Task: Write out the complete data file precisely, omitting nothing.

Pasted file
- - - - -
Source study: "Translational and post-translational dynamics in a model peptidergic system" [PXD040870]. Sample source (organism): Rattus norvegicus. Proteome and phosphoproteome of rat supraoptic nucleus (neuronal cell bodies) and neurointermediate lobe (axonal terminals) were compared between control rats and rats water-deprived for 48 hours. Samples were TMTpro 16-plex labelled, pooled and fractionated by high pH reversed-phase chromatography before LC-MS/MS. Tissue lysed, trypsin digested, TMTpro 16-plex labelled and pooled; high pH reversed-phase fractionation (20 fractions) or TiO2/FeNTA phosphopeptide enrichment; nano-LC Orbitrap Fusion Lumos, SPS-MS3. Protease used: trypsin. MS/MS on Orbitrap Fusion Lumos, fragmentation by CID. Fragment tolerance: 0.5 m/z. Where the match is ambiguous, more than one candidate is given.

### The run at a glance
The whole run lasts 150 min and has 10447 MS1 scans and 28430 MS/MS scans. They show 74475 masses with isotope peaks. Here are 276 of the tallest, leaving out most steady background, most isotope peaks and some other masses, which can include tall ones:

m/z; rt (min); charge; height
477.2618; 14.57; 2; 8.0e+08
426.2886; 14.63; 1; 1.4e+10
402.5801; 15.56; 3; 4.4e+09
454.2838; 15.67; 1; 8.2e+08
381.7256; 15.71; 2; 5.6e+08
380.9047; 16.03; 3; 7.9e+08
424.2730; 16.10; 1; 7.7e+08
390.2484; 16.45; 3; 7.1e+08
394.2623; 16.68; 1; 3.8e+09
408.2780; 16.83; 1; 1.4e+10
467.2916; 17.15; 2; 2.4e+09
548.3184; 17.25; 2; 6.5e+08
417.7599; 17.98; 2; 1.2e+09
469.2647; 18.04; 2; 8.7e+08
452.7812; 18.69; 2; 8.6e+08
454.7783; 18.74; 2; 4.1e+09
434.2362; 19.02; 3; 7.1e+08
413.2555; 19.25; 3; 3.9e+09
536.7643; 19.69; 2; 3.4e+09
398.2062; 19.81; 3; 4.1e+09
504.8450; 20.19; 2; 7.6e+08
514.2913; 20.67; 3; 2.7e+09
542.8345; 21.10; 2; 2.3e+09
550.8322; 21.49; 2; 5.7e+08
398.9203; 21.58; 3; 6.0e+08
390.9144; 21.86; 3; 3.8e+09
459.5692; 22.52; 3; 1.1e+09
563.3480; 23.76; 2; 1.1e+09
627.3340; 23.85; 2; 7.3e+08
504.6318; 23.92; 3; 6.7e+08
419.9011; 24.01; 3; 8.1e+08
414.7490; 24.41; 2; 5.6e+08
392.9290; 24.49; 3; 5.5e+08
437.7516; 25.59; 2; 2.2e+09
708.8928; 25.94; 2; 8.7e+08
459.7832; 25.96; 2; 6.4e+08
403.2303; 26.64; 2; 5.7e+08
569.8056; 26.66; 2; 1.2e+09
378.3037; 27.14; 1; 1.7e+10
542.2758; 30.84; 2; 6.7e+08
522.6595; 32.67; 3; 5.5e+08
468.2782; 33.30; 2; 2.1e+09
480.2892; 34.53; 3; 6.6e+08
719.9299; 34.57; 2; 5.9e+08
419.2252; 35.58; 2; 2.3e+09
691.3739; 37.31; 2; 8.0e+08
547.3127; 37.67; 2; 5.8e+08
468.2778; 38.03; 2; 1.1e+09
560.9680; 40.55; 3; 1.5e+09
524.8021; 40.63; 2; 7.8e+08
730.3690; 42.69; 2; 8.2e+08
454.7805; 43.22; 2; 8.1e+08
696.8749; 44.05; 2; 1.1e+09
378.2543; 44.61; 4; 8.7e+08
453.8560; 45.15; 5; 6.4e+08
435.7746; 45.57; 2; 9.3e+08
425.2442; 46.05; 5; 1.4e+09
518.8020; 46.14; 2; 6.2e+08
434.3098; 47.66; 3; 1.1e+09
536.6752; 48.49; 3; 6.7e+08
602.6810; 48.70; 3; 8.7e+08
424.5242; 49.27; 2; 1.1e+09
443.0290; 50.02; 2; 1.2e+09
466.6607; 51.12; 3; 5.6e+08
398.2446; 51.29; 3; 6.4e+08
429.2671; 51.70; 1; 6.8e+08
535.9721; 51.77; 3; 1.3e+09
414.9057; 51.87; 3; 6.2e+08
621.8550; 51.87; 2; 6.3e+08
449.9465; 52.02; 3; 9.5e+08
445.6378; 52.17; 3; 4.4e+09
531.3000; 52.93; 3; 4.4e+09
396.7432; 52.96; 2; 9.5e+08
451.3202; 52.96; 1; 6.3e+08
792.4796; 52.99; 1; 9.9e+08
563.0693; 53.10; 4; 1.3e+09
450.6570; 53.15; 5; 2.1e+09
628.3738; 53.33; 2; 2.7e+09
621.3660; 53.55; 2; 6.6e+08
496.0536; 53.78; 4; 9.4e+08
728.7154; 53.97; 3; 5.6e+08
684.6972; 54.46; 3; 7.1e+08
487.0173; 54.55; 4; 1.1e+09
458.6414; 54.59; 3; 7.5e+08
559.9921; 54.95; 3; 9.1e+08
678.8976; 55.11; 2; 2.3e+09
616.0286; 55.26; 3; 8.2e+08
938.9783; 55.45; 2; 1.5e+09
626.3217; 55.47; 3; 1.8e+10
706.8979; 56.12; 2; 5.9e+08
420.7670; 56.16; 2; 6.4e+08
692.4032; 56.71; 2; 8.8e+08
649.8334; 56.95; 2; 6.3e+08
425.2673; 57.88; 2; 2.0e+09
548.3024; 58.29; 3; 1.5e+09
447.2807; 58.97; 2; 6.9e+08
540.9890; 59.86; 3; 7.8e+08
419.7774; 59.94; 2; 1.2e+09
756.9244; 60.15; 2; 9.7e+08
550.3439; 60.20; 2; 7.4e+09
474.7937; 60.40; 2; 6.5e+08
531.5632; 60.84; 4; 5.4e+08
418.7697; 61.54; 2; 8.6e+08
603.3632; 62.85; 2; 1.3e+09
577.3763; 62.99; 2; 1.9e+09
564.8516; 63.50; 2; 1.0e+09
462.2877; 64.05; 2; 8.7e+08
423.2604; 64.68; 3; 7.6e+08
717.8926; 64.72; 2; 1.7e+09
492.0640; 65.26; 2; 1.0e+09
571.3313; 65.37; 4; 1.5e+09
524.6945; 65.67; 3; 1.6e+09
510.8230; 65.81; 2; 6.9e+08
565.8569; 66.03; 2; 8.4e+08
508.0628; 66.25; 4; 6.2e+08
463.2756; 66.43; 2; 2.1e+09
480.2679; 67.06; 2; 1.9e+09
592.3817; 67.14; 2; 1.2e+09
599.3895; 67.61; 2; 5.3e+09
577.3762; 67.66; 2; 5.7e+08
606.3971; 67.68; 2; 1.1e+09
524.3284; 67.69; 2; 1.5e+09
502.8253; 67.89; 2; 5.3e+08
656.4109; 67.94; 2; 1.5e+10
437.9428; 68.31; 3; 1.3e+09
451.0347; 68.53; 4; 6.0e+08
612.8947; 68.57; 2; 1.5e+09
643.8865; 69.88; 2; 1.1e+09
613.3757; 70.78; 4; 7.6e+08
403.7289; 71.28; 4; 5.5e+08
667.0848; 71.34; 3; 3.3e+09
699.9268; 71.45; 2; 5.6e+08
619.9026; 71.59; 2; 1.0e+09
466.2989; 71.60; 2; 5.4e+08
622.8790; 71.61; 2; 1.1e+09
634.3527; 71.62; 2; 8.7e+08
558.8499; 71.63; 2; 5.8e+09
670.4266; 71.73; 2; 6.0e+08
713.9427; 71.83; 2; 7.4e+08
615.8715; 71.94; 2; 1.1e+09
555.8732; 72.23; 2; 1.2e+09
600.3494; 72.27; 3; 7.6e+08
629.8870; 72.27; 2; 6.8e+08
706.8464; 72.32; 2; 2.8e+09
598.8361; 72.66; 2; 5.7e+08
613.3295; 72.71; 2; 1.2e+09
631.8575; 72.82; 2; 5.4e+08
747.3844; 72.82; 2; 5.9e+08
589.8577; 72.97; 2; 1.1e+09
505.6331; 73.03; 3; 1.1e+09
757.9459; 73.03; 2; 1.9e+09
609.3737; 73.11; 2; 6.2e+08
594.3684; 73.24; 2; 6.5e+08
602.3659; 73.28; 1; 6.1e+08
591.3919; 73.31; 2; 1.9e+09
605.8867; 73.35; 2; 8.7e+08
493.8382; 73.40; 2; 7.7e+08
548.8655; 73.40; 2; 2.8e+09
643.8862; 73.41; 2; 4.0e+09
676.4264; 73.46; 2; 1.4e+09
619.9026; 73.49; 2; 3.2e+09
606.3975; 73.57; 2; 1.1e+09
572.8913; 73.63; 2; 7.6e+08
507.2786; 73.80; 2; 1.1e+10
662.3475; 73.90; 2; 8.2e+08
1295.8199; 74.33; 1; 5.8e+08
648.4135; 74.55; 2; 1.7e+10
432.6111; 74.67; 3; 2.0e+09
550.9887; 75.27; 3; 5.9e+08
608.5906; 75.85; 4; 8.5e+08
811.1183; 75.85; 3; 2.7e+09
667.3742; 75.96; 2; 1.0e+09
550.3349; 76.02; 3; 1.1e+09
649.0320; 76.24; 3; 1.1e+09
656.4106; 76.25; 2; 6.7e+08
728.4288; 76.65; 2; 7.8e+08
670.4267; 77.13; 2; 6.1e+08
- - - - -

Source study: "Translational and post-translational dynamics in a model peptidergic system" [PXD040870]. Sample source (organism): Rattus norvegicus. Proteome and phosphoproteome of rat supraoptic nucleus (neuronal cell bodies) and neurointermediate lobe (axonal terminals) were compared between control rats and rats water-deprived for 48 hours. Samples were TMTpro 16-plex labelled, pooled and fractionated by high pH reversed-phase chromatography before LC-MS/MS. Tissue lysed, trypsin digested, TMTpro 16-plex labelled and pooled; high pH reversed-phase fractionation (20 fractions) or TiO2/FeNTA phosphopeptide enrichment; nano-LC Orbitrap Fusion Lumos, SPS-MS3. Protease used: trypsin. MS/MS on Orbitrap Fusion Lumos, fragmentation by CID. Fragment tolerance: 0.5 m/z. Where the match is ambiguous, more than one candidate is given.

### The run at a glance
The whole run lasts 150 min and has 10447 MS1 scans and 28430 MS/MS scans. They show 74475 masses with isotope peaks. Here are 276 of the tallest, leaving out most steady background, most isotope peaks and some other masses, which can include tall ones:

m/z; rt (min); charge; height
477.2618; 14.57; 2; 8.0e+08
426.2886; 14.63; 1; 1.4e+10
402.5801; 15.56; 3; 4.4e+09
454.2838; 15.67; 1; 8.2e+08
381.7256; 15.71; 2; 5.6e+08
380.9047; 16.03; 3; 7.9e+08
424.2730; 16.10; 1; 7.7e+08
390.2484; 16.45; 3; 7.1e+08
394.2623; 16.68; 1; 3.8e+09
408.2780; 16.83; 1; 1.4e+10
467.2916; 17.15; 2; 2.4e+09
548.3184; 17.25; 2; 6.5e+08
417.7599; 17.98; 2; 1.2e+09
469.2647; 18.04; 2; 8.7e+08
452.7812; 18.69; 2; 8.6e+08
454.7783; 18.74; 2; 4.1e+09
434.2362; 19.02; 3; 7.1e+08
413.2555; 19.25; 3; 3.9e+09
536.7643; 19.69; 2; 3.4e+09
398.2062; 19.81; 3; 4.1e+09
504.8450; 20.19; 2; 7.6e+08
514.2913; 20.67; 3; 2.7e+09
542.8345; 21.10; 2; 2.3e+09
550.8322; 21.49; 2; 5.7e+08
398.9203; 21.58; 3; 6.0e+08
390.9144; 21.86; 3; 3.8e+09
459.5692; 22.52; 3; 1.1e+09
563.3480; 23.76; 2; 1.1e+09
627.3340; 23.85; 2; 7.3e+08
504.6318; 23.92; 3; 6.7e+08
419.9011; 24.01; 3; 8.1e+08
414.7490; 24.41; 2; 5.6e+08
392.9290; 24.49; 3; 5.5e+08
437.7516; 25.59; 2; 2.2e+09
708.8928; 25.94; 2; 8.7e+08
459.7832; 25.96; 2; 6.4e+08
403.2303; 26.64; 2; 5.7e+08
569.8056; 26.66; 2; 1.2e+09
378.3037; 27.14; 1; 1.7e+10
542.2758; 30.84; 2; 6.7e+08
522.6595; 32.67; 3; 5.5e+08
468.2782; 33.30; 2; 2.1e+09
480.2892; 34.53; 3; 6.6e+08
719.9299; 34.57; 2; 5.9e+08
419.2252; 35.58; 2; 2.3e+09
691.3739; 37.31; 2; 8.0e+08
547.3127; 37.67; 2; 5.8e+08
468.2778; 38.03; 2; 1.1e+09
560.9680; 40.55; 3; 1.5e+09
524.8021; 40.63; 2; 7.8e+08
730.3690; 42.69; 2; 8.2e+08
454.7805; 43.22; 2; 8.1e+08
696.8749; 44.05; 2; 1.1e+09
378.2543; 44.61; 4; 8.7e+08
453.8560; 45.15; 5; 6.4e+08
435.7746; 45.57; 2; 9.3e+08
425.2442; 46.05; 5; 1.4e+09
518.8020; 46.14; 2; 6.2e+08
434.3098; 47.66; 3; 1.1e+09
536.6752; 48.49; 3; 6.7e+08
602.6810; 48.70; 3; 8.7e+08
424.5242; 49.27; 2; 1.1e+09
443.0290; 50.02; 2; 1.2e+09
466.6607; 51.12; 3; 5.6e+08
398.2446; 51.29; 3; 6.4e+08
429.2671; 51.70; 1; 6.8e+08
535.9721; 51.77; 3; 1.3e+09
414.9057; 51.87; 3; 6.2e+08
621.8550; 51.87; 2; 6.3e+08
449.9465; 52.02; 3; 9.5e+08
445.6378; 52.17; 3; 4.4e+09
531.3000; 52.93; 3; 4.4e+09
396.7432; 52.96; 2; 9.5e+08
451.3202; 52.96; 1; 6.3e+08
792.4796; 52.99; 1; 9.9e+08
563.0693; 53.10; 4; 1.3e+09
450.6570; 53.15; 5; 2.1e+09
628.3738; 53.33; 2; 2.7e+09
621.3660; 53.55; 2; 6.6e+08
496.0536; 53.78; 4; 9.4e+08
728.7154; 53.97; 3; 5.6e+08
684.6972; 54.46; 3; 7.1e+08
487.0173; 54.55; 4; 1.1e+09
458.6414; 54.59; 3; 7.5e+08
559.9921; 54.95; 3; 9.1e+08
678.8976; 55.11; 2; 2.3e+09
616.0286; 55.26; 3; 8.2e+08
938.9783; 55.45; 2; 1.5e+09
626.3217; 55.47; 3; 1.8e+10
706.8979; 56.12; 2; 5.9e+08
420.7670; 56.16; 2; 6.4e+08
692.4032; 56.71; 2; 8.8e+08
649.8334; 56.95; 2; 6.3e+08
425.2673; 57.88; 2; 2.0e+09
548.3024; 58.29; 3; 1.5e+09
447.2807; 58.97; 2; 6.9e+08
540.9890; 59.86; 3; 7.8e+08
419.7774; 59.94; 2; 1.2e+09
756.9244; 60.15; 2; 9.7e+08
550.3439; 60.20; 2; 7.4e+09
474.7937; 60.40; 2; 6.5e+08
531.5632; 60.84; 4; 5.4e+08
418.7697; 61.54; 2; 8.6e+08
603.3632; 62.85; 2; 1.3e+09
577.3763; 62.99; 2; 1.9e+09
564.8516; 63.50; 2; 1.0e+09
462.2877; 64.05; 2; 8.7e+08
423.2604; 64.68; 3; 7.6e+08
717.8926; 64.72; 2; 1.7e+09
492.0640; 65.26; 2; 1.0e+09
571.3313; 65.37; 4; 1.5e+09
524.6945; 65.67; 3; 1.6e+09
510.8230; 65.81; 2; 6.9e+08
565.8569; 66.03; 2; 8.4e+08
508.0628; 66.25; 4; 6.2e+08
463.2756; 66.43; 2; 2.1e+09
480.2679; 67.06; 2; 1.9e+09
592.3817; 67.14; 2; 1.2e+09
599.3895; 67.61; 2; 5.3e+09
577.3762; 67.66; 2; 5.7e+08
606.3971; 67.68; 2; 1.1e+09
524.3284; 67.69; 2; 1.5e+09
502.8253; 67.89; 2; 5.3e+08
656.4109; 67.94; 2; 1.5e+10
437.9428; 68.31; 3; 1.3e+09
451.0347; 68.53; 4; 6.0e+08
612.8947; 68.57; 2; 1.5e+09
643.8865; 69.88; 2; 1.1e+09
613.3757; 70.78; 4; 7.6e+08
403.7289; 71.28; 4; 5.5e+08
667.0848; 71.34; 3; 3.3e+09
699.9268; 71.45; 2; 5.6e+08
619.9026; 71.59; 2; 1.0e+09
466.2989; 71.60; 2; 5.4e+08
622.8790; 71.61; 2; 1.1e+09
634.3527; 71.62; 2; 8.7e+08
558.8499; 71.63; 2; 5.8e+09
670.4266; 71.73; 2; 6.0e+08
713.9427; 71.83; 2; 7.4e+08
615.8715; 71.94; 2; 1.1e+09
555.8732; 72.23; 2; 1.2e+09
600.3494; 72.27; 3; 7.6e+08
629.8870; 72.27; 2; 6.8e+08
706.8464; 72.32; 2; 2.8e+09
598.8361; 72.66; 2; 5.7e+08
613.3295; 72.71; 2; 1.2e+09
631.8575; 72.82; 2; 5.4e+08
747.3844; 72.82; 2; 5.9e+08
589.8577; 72.97; 2; 1.1e+09
505.6331; 73.03; 3; 1.1e+09
757.9459; 73.03; 2; 1.9e+09
609.3737; 73.11; 2; 6.2e+08
594.3684; 73.24; 2; 6.5e+08
602.3659; 73.28; 1; 6.1e+08
591.3919; 73.31; 2; 1.9e+09
605.8867; 73.35; 2; 8.7e+08
493.8382; 73.40; 2; 7.7e+08
548.8655; 73.40; 2; 2.8e+09
643.8862; 73.41; 2; 4.0e+09
676.4264; 73.46; 2; 1.4e+09
619.9026; 73.49; 2; 3.2e+09
606.3975; 73.57; 2; 1.1e+09
572.8913; 73.63; 2; 7.6e+08
507.2786; 73.80; 2; 1.1e+10
662.3475; 73.90; 2; 8.2e+08
1295.8199; 74.33; 1; 5.8e+08
648.4135; 74.55; 2; 1.7e+10
432.6111; 74.67; 3; 2.0e+09
550.9887; 75.27; 3; 5.9e+08
608.5906; 75.85; 4; 8.5e+08
811.1183; 75.85; 3; 2.7e+09
667.3742; 75.96; 2; 1.0e+09
550.3349; 76.02; 3; 1.1e+09
649.0320; 76.24; 3; 1.1e+09
656.4106; 76.25; 2; 6.7e+08
728.4288; 76.65; 2; 7.8e+08
670.4267; 77.13; 2; 6.1e+08